In Scouting our young men have the opportunity to learn these life-long skills. Yet, too often our young Scouts have suffered because their leaders are ill prepared and consequently opt to sit back and let their boys play basketball every week—likely not understanding that this is no substitute for a quality Scouting program and quorum activity.
Pillar 6 of the Six Pillars of Being Prepared states, “Be prepared by learning who we are as Scouts and sons of God by keeping ourselves physically strong, mentally awake and morally straight, understanding our true nature as a son of God.”
If we want our Scouts to learn the principles that will mold them into men of integrity, who honorably live the Scout Oath and know who they are as sons of God, they need an opportunity to meet with a group of young men under the direction of trained and committed leaders.
10 Things Our Young Men Should Expect from the Delivery of the Scouting Program:
2. A safe environment—both physically and mentally. There is no room to put our boys at risk. Scouting should always be a safe haven—free from harassment, bullying, hazing, etc.
3. A consistent program—if you schedule it, follow through with it! Do your best to be organized—have a 90 day plan, a one year calendar will be helpful. Put the time in to be successful.
4. Advancement opportunities build boys up and teach them persistence. Don’t short cut the program. Make sure the boys fulfill all the requirements and know the material. We damage a boy’s and our integrity when we let him slide by.
5. Physical and spiritual activity go hand in hand in Scouting. It’s time that leaders of the young men (and the young men themselves) make sure there are spiritual as much as physical components to every Scouting activity. Scripture reading and bearing of testimony could happen during every campout.
6. Bishopric and other priesthood leadership involvement at every level of Scouting helps mentor a boy in the priesthood and offers more opportunities for spiritual experiences. Bishoprics and other leaders should sit around the campfire with the young men to bear testimony and share mission experiences. Our young men’s camp experiences need not be any less spiritual than our young women’s.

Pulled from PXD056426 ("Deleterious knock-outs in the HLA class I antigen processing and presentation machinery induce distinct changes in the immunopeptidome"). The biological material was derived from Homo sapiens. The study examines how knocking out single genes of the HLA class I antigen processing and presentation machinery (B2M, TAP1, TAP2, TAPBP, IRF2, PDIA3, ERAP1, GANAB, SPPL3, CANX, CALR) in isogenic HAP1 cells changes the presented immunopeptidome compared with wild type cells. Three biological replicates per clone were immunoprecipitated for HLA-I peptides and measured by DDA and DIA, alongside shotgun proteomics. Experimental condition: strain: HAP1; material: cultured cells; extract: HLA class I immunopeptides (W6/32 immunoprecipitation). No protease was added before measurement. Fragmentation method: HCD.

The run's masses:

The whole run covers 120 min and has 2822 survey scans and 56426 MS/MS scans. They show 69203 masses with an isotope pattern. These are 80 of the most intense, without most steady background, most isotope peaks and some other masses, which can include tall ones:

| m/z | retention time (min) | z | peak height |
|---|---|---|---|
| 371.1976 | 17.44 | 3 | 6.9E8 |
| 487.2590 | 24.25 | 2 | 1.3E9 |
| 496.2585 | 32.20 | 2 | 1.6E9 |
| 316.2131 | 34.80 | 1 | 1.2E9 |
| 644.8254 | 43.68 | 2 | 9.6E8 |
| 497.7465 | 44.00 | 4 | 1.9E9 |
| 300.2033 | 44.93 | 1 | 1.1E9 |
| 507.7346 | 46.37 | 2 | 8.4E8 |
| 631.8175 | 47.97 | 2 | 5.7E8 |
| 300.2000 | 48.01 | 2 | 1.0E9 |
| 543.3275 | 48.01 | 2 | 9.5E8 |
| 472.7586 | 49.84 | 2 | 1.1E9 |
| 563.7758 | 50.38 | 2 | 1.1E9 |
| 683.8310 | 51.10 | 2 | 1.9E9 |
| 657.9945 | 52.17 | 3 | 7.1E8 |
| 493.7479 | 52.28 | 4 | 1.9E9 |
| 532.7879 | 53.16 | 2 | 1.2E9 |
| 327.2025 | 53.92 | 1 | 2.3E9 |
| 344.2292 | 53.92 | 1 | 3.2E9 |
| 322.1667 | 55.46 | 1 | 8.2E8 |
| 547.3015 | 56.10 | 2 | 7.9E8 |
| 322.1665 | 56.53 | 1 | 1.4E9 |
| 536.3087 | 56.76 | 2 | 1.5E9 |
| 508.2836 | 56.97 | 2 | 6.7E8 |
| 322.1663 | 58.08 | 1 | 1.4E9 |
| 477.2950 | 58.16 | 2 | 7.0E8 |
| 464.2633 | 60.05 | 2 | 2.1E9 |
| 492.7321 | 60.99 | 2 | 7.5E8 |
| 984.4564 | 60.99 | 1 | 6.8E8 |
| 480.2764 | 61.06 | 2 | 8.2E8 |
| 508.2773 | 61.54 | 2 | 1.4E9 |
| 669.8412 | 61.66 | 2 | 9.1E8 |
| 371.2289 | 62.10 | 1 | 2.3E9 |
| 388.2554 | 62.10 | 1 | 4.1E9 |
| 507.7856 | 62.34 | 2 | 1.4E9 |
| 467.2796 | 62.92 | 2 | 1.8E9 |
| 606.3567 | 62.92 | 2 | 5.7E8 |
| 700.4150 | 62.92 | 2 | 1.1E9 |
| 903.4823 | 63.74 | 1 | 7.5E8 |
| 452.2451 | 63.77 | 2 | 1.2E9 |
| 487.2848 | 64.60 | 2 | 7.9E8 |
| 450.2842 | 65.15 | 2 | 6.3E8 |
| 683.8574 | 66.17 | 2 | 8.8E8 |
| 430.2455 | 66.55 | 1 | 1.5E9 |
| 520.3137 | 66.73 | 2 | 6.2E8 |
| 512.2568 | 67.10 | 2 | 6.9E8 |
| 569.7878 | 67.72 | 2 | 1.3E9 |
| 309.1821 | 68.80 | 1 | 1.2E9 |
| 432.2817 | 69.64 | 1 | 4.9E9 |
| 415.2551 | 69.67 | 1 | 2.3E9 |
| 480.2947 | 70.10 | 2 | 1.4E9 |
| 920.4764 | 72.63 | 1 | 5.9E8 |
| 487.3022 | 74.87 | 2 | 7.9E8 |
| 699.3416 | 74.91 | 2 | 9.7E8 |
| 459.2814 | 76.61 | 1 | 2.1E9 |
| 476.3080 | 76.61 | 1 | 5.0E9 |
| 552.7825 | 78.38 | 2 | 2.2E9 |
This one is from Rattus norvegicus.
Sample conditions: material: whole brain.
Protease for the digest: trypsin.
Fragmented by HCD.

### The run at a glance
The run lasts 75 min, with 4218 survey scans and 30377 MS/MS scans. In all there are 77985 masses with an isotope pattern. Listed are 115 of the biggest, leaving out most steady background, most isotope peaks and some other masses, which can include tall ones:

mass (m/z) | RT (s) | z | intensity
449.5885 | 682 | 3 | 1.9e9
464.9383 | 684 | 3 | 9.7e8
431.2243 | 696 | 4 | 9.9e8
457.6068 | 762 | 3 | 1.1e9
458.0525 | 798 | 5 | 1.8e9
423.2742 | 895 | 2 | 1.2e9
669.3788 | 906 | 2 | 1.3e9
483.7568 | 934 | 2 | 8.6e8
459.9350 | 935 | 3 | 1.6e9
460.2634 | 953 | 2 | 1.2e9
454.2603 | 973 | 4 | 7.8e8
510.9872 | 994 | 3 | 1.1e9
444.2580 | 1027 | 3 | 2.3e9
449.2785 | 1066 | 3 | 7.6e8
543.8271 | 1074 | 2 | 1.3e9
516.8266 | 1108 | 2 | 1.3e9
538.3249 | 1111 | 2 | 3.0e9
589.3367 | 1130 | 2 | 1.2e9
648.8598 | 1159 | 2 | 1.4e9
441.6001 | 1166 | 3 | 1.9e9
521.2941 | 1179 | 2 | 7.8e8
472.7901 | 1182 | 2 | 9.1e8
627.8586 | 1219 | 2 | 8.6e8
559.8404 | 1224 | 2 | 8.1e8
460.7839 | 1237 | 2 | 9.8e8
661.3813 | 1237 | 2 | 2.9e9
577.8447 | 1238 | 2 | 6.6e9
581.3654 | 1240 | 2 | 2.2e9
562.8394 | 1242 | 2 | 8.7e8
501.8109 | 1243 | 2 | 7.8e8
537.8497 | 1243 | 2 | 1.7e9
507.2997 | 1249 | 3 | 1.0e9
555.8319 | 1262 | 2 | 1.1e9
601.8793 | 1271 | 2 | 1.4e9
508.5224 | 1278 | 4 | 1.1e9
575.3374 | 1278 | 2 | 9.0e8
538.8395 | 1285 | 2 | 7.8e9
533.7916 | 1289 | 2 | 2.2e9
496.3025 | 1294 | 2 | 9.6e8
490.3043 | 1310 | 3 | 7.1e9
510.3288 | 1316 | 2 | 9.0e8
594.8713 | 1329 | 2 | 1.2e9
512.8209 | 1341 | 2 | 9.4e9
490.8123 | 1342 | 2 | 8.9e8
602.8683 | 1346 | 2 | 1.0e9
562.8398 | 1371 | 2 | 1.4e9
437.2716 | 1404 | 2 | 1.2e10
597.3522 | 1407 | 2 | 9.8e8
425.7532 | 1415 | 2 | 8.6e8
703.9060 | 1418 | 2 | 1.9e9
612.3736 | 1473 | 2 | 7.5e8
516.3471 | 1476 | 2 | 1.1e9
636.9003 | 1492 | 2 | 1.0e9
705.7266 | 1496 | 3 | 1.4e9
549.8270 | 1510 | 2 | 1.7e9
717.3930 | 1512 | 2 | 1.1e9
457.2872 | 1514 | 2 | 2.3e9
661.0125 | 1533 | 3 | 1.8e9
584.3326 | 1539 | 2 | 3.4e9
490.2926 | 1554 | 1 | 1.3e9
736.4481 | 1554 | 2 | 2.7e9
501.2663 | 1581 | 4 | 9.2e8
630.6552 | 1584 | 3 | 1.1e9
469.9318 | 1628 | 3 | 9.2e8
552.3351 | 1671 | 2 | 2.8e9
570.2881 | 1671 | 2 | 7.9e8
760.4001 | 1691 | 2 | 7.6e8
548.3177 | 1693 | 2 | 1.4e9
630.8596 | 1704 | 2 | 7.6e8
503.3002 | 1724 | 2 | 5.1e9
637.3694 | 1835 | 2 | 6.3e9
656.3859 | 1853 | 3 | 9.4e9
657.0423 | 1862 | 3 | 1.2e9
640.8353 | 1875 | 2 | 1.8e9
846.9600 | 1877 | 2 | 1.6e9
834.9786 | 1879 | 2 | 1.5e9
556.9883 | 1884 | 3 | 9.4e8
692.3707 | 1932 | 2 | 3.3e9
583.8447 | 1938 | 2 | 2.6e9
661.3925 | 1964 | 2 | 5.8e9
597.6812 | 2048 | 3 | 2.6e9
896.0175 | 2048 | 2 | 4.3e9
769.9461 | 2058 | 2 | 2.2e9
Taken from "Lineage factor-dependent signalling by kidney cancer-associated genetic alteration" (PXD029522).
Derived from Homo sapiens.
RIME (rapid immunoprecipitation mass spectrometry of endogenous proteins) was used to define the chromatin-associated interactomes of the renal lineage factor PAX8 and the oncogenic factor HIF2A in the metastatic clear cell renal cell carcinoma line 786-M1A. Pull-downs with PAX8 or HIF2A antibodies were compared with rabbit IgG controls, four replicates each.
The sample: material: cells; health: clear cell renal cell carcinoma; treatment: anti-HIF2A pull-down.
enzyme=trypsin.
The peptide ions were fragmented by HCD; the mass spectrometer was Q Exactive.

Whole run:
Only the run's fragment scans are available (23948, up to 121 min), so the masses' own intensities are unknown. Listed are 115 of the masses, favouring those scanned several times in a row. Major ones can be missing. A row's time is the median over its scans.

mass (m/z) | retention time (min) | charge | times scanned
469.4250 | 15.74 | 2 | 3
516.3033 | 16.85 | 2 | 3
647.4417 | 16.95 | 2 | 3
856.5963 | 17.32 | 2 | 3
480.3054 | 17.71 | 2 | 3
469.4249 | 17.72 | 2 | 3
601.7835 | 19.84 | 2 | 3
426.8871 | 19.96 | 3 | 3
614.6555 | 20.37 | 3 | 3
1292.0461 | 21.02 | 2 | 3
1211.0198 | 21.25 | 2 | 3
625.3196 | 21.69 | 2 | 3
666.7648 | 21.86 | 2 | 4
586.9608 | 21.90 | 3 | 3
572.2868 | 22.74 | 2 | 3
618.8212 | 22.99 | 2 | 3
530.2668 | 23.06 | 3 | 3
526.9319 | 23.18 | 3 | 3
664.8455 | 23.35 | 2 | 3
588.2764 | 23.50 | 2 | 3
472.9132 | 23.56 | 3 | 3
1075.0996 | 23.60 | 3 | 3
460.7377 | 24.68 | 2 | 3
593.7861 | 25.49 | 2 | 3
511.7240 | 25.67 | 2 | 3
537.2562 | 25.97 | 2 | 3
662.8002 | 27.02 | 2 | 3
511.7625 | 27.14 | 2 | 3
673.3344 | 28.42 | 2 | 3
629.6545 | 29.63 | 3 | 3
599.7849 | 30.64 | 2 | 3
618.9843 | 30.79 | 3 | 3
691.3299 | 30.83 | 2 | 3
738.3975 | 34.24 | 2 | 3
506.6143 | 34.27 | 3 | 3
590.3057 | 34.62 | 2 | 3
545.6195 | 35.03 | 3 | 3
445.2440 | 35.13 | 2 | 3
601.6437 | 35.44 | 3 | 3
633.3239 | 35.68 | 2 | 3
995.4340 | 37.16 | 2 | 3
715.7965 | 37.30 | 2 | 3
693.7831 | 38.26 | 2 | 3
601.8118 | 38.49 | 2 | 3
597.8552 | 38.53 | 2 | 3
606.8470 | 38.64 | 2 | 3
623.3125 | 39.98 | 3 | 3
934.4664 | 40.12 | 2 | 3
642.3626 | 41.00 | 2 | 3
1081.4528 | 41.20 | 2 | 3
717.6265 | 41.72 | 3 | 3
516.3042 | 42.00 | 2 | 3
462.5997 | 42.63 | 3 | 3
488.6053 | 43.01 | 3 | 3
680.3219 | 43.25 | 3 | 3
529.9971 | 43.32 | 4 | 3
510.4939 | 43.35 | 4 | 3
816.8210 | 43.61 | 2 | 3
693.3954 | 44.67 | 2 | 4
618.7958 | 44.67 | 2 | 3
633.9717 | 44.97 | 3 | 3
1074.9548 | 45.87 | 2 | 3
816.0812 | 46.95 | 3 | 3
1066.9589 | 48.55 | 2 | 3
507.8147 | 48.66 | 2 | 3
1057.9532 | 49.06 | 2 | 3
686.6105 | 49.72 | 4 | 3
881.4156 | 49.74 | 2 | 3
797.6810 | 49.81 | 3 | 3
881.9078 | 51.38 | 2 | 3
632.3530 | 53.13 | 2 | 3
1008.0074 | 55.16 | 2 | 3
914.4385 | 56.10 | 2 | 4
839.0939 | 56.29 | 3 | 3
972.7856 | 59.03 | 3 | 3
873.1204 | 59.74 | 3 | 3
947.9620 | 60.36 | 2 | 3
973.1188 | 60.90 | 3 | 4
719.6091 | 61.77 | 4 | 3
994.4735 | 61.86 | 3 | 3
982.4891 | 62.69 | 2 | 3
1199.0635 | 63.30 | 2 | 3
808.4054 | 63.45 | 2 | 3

7. Let the boys lead. Each summer in hundreds of locations across America, the BSA starts up small cities complete with roads, power lines, water systems, buildings, retail stores, maintenance shops, and instacare medical facilities. In addition, they run a full food service program serving over 900 meals a day and housing for 300. Add to that a full school education curriculum teaching 20 classes a day on 30 different subjects to 200+ students. As interesting as these facts are, the most profound fact is that they do all this with 14-18 year-old young men. It’s called summer camp and these young people make up a camp staff. Our young men are capable of so much more than we let them do or give them credit for.
8. Help them learn to do hard things like fifty-mile hikes, rappelling off a sixty-foot cliff, mile swims, service projects, eagle projects, merit badges, up-righting a capsized canoe, rafting down a river, being away from home, and cooking their own meals. What confidence is grown in knowing that you can do hard things.
9. Help other people. Scouting teaches to go beyond yourself. The boys will learn this as we teach them the value and principle of service to others.
10. Leaders that teach by example are more effective than any other method. Be a mentor and example of integrity in all you do.
In a time when young men face an onset of evil and distractions greater than that of any other generation, they need the opportunity to step away from their iPhones, iPads, Instagram, and video games and to step into leading, teaching and serving—key skills for anyone preparing to serve a mission.
Author: Paul Tikalsky | Field Director, Utah National Parks Council, BSA